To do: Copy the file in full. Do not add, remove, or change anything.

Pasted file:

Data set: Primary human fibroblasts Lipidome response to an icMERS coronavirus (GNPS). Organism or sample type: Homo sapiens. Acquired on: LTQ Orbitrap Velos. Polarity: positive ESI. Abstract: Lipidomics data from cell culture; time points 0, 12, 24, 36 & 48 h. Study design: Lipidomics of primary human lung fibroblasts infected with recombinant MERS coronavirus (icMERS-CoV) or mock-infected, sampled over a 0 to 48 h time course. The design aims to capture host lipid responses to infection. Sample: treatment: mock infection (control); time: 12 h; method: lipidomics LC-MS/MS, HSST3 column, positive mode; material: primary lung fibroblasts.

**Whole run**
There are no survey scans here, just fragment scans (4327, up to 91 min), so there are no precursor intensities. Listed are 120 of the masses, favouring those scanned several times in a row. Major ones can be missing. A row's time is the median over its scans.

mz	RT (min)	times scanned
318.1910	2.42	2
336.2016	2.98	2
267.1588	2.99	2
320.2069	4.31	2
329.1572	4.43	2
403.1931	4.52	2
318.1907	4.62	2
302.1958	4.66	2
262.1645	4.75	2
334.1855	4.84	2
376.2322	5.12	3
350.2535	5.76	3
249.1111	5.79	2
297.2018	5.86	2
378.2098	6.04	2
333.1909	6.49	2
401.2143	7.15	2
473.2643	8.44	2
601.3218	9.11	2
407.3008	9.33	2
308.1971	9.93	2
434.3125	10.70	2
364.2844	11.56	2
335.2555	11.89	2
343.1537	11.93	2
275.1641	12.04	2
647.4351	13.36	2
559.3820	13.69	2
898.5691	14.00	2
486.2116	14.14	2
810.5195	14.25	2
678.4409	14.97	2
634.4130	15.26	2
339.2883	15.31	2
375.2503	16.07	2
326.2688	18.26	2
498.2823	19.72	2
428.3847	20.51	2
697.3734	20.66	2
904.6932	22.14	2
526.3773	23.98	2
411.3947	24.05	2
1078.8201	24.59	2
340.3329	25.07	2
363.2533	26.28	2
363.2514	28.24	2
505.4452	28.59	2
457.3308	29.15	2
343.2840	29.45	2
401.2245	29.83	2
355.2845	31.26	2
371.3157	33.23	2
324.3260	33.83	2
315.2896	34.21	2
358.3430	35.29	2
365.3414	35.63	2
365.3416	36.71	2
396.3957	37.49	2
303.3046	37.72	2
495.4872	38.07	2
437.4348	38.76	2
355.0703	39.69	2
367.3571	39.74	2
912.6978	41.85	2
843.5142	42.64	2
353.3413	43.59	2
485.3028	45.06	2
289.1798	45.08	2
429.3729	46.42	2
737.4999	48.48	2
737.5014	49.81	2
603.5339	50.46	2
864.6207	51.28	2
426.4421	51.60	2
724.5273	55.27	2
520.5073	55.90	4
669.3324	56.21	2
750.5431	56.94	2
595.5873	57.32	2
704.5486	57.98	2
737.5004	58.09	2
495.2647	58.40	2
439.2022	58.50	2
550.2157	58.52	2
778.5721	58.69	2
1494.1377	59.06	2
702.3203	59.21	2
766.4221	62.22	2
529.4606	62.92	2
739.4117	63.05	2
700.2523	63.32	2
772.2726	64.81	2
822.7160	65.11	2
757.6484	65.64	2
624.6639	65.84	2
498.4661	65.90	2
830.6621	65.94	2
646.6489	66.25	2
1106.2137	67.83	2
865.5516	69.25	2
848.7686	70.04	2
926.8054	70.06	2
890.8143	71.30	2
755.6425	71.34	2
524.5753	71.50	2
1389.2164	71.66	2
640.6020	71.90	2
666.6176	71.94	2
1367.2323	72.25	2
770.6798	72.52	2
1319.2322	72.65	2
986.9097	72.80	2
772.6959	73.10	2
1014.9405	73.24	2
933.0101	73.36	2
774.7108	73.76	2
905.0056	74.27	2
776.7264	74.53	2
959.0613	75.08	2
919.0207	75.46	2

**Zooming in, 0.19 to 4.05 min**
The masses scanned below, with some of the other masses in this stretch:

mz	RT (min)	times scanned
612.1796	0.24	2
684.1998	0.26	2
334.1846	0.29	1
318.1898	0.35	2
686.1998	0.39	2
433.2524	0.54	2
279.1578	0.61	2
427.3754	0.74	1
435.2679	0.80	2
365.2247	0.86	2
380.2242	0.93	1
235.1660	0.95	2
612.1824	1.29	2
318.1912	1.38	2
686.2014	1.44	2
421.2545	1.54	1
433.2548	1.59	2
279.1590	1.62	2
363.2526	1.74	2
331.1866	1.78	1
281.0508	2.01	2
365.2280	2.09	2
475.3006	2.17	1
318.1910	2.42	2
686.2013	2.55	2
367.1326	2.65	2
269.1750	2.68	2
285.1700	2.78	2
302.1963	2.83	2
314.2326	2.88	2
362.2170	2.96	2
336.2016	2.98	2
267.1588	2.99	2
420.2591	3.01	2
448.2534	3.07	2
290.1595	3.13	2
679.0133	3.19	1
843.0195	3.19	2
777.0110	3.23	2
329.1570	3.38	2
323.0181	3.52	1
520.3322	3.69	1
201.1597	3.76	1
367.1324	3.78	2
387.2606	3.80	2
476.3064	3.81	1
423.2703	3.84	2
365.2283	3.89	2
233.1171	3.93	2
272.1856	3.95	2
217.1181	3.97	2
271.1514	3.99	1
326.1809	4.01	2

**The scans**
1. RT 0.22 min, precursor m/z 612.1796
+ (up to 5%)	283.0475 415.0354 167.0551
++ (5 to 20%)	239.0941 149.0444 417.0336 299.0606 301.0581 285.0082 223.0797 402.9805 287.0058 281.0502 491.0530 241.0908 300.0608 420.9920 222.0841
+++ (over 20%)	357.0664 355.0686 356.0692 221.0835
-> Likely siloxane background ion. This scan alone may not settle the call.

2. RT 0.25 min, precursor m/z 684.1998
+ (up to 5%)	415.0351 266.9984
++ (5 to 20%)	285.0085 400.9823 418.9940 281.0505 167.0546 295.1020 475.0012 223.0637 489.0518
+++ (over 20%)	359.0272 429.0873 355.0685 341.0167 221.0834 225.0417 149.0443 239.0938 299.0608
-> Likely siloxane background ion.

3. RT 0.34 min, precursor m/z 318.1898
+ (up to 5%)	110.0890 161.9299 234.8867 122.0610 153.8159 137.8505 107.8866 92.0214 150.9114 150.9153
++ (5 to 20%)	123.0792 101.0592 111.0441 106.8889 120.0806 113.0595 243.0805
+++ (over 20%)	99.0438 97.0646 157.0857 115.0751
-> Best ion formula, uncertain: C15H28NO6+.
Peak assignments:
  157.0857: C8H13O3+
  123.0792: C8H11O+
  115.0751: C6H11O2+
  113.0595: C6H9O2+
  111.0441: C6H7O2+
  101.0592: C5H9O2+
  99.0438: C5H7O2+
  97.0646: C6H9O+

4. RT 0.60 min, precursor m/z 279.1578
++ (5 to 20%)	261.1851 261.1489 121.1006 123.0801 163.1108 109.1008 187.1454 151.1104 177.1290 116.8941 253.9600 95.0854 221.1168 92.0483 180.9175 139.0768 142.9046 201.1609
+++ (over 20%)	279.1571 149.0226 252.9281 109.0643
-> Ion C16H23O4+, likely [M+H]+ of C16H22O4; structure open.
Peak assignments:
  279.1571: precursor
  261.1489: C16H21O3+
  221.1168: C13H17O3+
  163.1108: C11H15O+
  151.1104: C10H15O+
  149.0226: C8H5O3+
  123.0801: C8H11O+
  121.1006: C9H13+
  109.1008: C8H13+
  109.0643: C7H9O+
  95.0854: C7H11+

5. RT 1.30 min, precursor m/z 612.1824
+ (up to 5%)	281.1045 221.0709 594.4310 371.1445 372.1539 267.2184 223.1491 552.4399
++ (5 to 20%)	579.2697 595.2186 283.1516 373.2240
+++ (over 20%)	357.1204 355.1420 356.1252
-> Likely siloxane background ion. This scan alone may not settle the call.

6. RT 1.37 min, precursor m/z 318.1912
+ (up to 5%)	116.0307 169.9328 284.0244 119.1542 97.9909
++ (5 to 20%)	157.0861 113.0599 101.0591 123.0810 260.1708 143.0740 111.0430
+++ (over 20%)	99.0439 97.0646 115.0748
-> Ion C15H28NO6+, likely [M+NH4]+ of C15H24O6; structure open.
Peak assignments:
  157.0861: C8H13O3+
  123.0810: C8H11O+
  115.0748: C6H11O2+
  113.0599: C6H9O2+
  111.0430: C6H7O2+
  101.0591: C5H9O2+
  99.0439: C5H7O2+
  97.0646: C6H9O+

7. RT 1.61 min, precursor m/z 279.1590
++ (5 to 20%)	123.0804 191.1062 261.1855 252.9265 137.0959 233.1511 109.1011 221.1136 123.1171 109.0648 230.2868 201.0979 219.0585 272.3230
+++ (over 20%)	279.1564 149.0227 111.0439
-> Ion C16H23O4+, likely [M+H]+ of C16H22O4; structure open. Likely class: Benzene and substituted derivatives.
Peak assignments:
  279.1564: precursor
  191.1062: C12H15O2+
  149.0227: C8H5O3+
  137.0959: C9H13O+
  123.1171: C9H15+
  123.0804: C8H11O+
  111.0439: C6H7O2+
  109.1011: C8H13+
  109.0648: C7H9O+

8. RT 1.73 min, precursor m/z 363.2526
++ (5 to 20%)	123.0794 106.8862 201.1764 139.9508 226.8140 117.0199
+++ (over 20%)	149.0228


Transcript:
Data set: Primary human fibroblasts Lipidome response to an icMERS coronavirus (GNPS). Organism or sample type: Homo sapiens. Acquired on: LTQ Orbitrap Velos. Polarity: positive ESI. Abstract: Lipidomics data from cell culture; time points 0, 12, 24, 36 & 48 h. Study design: Lipidomics of primary human lung fibroblasts infected with recombinant MERS coronavirus (icMERS-CoV) or mock-infected, sampled over a 0 to 48 h time course. The design aims to capture host lipid responses to infection. Sample: treatment: mock infection (control); time: 12 h; method: lipidomics LC-MS/MS, HSST3 column, positive mode; material: primary lung fibroblasts.

**Whole run**
There are no survey scans here, just fragment scans (4327, up to 91 min), so there are no precursor intensities. Listed are 120 of the masses, favouring those scanned several times in a row. Major ones can be missing. A row's time is the median over its scans.

mz	RT (min)	times scanned
318.1910	2.42	2
336.2016	2.98	2
267.1588	2.99	2
320.2069	4.31	2
329.1572	4.43	2
403.1931	4.52	2
318.1907	4.62	2
302.1958	4.66	2
262.1645	4.75	2
334.1855	4.84	2
376.2322	5.12	3
350.2535	5.76	3
249.1111	5.79	2
297.2018	5.86	2
378.2098	6.04	2
333.1909	6.49	2
401.2143	7.15	2
473.2643	8.44	2
601.3218	9.11	2
407.3008	9.33	2
308.1971	9.93	2
434.3125	10.70	2
364.2844	11.56	2
335.2555	11.89	2
343.1537	11.93	2
275.1641	12.04	2
647.4351	13.36	2
559.3820	13.69	2
898.5691	14.00	2
486.2116	14.14	2
810.5195	14.25	2
678.4409	14.97	2
634.4130	15.26	2
339.2883	15.31	2
375.2503	16.07	2
326.2688	18.26	2
498.2823	19.72	2
428.3847	20.51	2
697.3734	20.66	2
904.6932	22.14	2
526.3773	23.98	2
411.3947	24.05	2
1078.8201	24.59	2
340.3329	25.07	2
363.2533	26.28	2
363.2514	28.24	2
505.4452	28.59	2
457.3308	29.15	2
343.2840	29.45	2
401.2245	29.83	2
355.2845	31.26	2
371.3157	33.23	2
324.3260	33.83	2
315.2896	34.21	2
358.3430	35.29	2
365.3414	35.63	2
365.3416	36.71	2
396.3957	37.49	2
303.3046	37.72	2
495.4872	38.07	2
437.4348	38.76	2
355.0703	39.69	2
367.3571	39.74	2
912.6978	41.85	2
843.5142	42.64	2
353.3413	43.59	2
485.3028	45.06	2
289.1798	45.08	2
429.3729	46.42	2
737.4999	48.48	2
737.5014	49.81	2
603.5339	50.46	2
864.6207	51.28	2
426.4421	51.60	2
724.5273	55.27	2
520.5073	55.90	4
669.3324	56.21	2
750.5431	56.94	2
595.5873	57.32	2
704.5486	57.98	2
737.5004	58.09	2
495.2647	58.40	2
439.2022	58.50	2
550.2157	58.52	2
778.5721	58.69	2
1494.1377	59.06	2
702.3203	59.21	2
766.4221	62.22	2
529.4606	62.92	2
739.4117	63.05	2
700.2523	63.32	2
772.2726	64.81	2
822.7160	65.11	2
757.6484	65.64	2
624.6639	65.84	2
498.4661	65.90	2
830.6621	65.94	2
646.6489	66.25	2
1106.2137	67.83	2
865.5516	69.25	2
848.7686	70.04	2
926.8054	70.06	2
890.8143	71.30	2
755.6425	71.34	2
524.5753	71.50	2
1389.2164	71.66	2
640.6020	71.90	2
666.6176	71.94	2
1367.2323	72.25	2
770.6798	72.52	2
1319.2322	72.65	2
986.9097	72.80	2
772.6959	73.10	2
1014.9405	73.24	2
933.0101	73.36	2
774.7108	73.76	2
905.0056	74.27	2
776.7264	74.53	2
959.0613	75.08	2
919.0207	75.46	2

**Zooming in, 0.19 to 4.05 min**
The masses scanned below, with some of the other masses in this stretch:

mz	RT (min)	times scanned
612.1796	0.24	2
684.1998	0.26	2
334.1846	0.29	1
318.1898	0.35	2
686.1998	0.39	2
433.2524	0.54	2
279.1578	0.61	2
427.3754	0.74	1
435.2679	0.80	2
365.2247	0.86	2
380.2242	0.93	1
235.1660	0.95	2
612.1824	1.29	2
318.1912	1.38	2
686.2014	1.44	2
421.2545	1.54	1
433.2548	1.59	2
279.1590	1.62	2
363.2526	1.74	2
331.1866	1.78	1
281.0508	2.01	2
365.2280	2.09	2
475.3006	2.17	1
318.1910	2.42	2
686.2013	2.55	2
367.1326	2.65	2
269.1750	2.68	2
285.1700	2.78	2
302.1963	2.83	2
314.2326	2.88	2
362.2170	2.96	2
336.2016	2.98	2
267.1588	2.99	2
420.2591	3.01	2
448.2534	3.07	2
290.1595	3.13	2
679.0133	3.19	1
843.0195	3.19	2
777.0110	3.23	2
329.1570	3.38	2
323.0181	3.52	1
520.3322	3.69	1
201.1597	3.76	1
367.1324	3.78	2
387.2606	3.80	2
476.3064	3.81	1
423.2703	3.84	2
365.2283	3.89	2
233.1171	3.93	2
272.1856	3.95	2
217.1181	3.97	2
271.1514	3.99	1
326.1809	4.01	2

**The scans**
1. RT 0.22 min, precursor m/z 612.1796
+ (up to 5%)	283.0475 415.0354 167.0551
++ (5 to 20%)	239.0941 149.0444 417.0336 299.0606 301.0581 285.0082 223.0797 402.9805 287.0058 281.0502 491.0530 241.0908 300.0608 420.9920 222.0841
+++ (over 20%)	357.0664 355.0686 356.0692 221.0835
-> Likely siloxane background ion. This scan alone may not settle the call.

2. RT 0.25 min, precursor m/z 684.1998
+ (up to 5%)	415.0351 266.9984
++ (5 to 20%)	285.0085 400.9823 418.9940 281.0505 167.0546 295.1020 475.0012 223.0637 489.0518
+++ (over 20%)	359.0272 429.0873 355.0685 341.0167 221.0834 225.0417 149.0443 239.0938 299.0608
-> Likely siloxane background ion.

3. RT 0.34 min, precursor m/z 318.1898
+ (up to 5%)	110.0890 161.9299 234.8867 122.0610 153.8159 137.8505 107.8866 92.0214 150.9114 150.9153
++ (5 to 20%)	123.0792 101.0592 111.0441 106.8889 120.0806 113.0595 243.0805
+++ (over 20%)	99.0438 97.0646 157.0857 115.0751
-> Best ion formula, uncertain: C15H28NO6+.
Peak assignments:
  157.0857: C8H13O3+
  123.0792: C8H11O+
  115.0751: C6H11O2+
  113.0595: C6H9O2+
  111.0441: C6H7O2+
  101.0592: C5H9O2+
  99.0438: C5H7O2+
  97.0646: C6H9O+

4. RT 0.60 min, precursor m/z 279.1578
++ (5 to 20%)	261.1851 261.1489 121.1006 123.0801 163.1108 109.1008 187.1454 151.1104 177.1290 116.8941 253.9600 95.0854 221.1168 92.0483 180.9175 139.0768 142.9046 201.1609
+++ (over 20%)	279.1571 149.0226 252.9281 109.0643
-> Ion C16H23O4+, likely [M+H]+ of C16H22O4; structure open.
Peak assignments:
  279.1571: precursor
  261.1489: C16H21O3+
  221.1168: C13H17O3+
  163.1108: C11H15O+
  151.1104: C10H15O+
  149.0226: C8H5O3+
  123.0801: C8H11O+
  121.1006: C9H13+
  109.1008: C8H13+
  109.0643: C7H9O+
  95.0854: C7H11+

5. RT 1.30 min, precursor m/z 612.1824
+ (up to 5%)	281.1045 221.0709 594.4310 371.1445 372.1539 267.2184 223.1491 552.4399
++ (5 to 20%)	579.2697 595.2186 283.1516 373.2240
+++ (over 20%)	357.1204 355.1420 356.1252
-> Likely siloxane background ion. This scan alone may not settle the call.

6. RT 1.37 min, precursor m/z 318.1912
+ (up to 5%)	116.0307 169.9328 284.0244 119.1542 97.9909
++ (5 to 20%)	157.0861 113.0599 101.0591 123.0810 260.1708 143.0740 111.0430
+++ (over 20%)	99.0439 97.0646 115.0748
-> Ion C15H28NO6+, likely [M+NH4]+ of C15H24O6; structure open.
Peak assignments:
  157.0861: C8H13O3+
  123.0810: C8H11O+
  115.0748: C6H11O2+
  113.0599: C6H9O2+
  111.0430: C6H7O2+
  101.0591: C5H9O2+
  99.0439: C5H7O2+
  97.0646: C6H9O+

7. RT 1.61 min, precursor m/z 279.1590
++ (5 to 20%)	123.0804 191.1062 261.1855 252.9265 137.0959 233.1511 109.1011 221.1136 123.1171 109.0648 230.2868 201.0979 219.0585 272.3230
+++ (over 20%)	279.1564 149.0227 111.0439
-> Ion C16H23O4+, likely [M+H]+ of C16H22O4; structure open. Likely class: Benzene and substituted derivatives.
Peak assignments:
  279.1564: precursor
  191.1062: C12H15O2+
  149.0227: C8H5O3+
  137.0959: C9H13O+
  123.1171: C9H15+
  123.0804: C8H11O+
  111.0439: C6H7O2+
  109.1011: C8H13+
  109.0648: C7H9O+

8. RT 1.73 min, precursor m/z 363.2526
++ (5 to 20%)	123.0794 106.8862 201.1764 139.9508 226.8140 117.0199
+++ (over 20%)	149.0228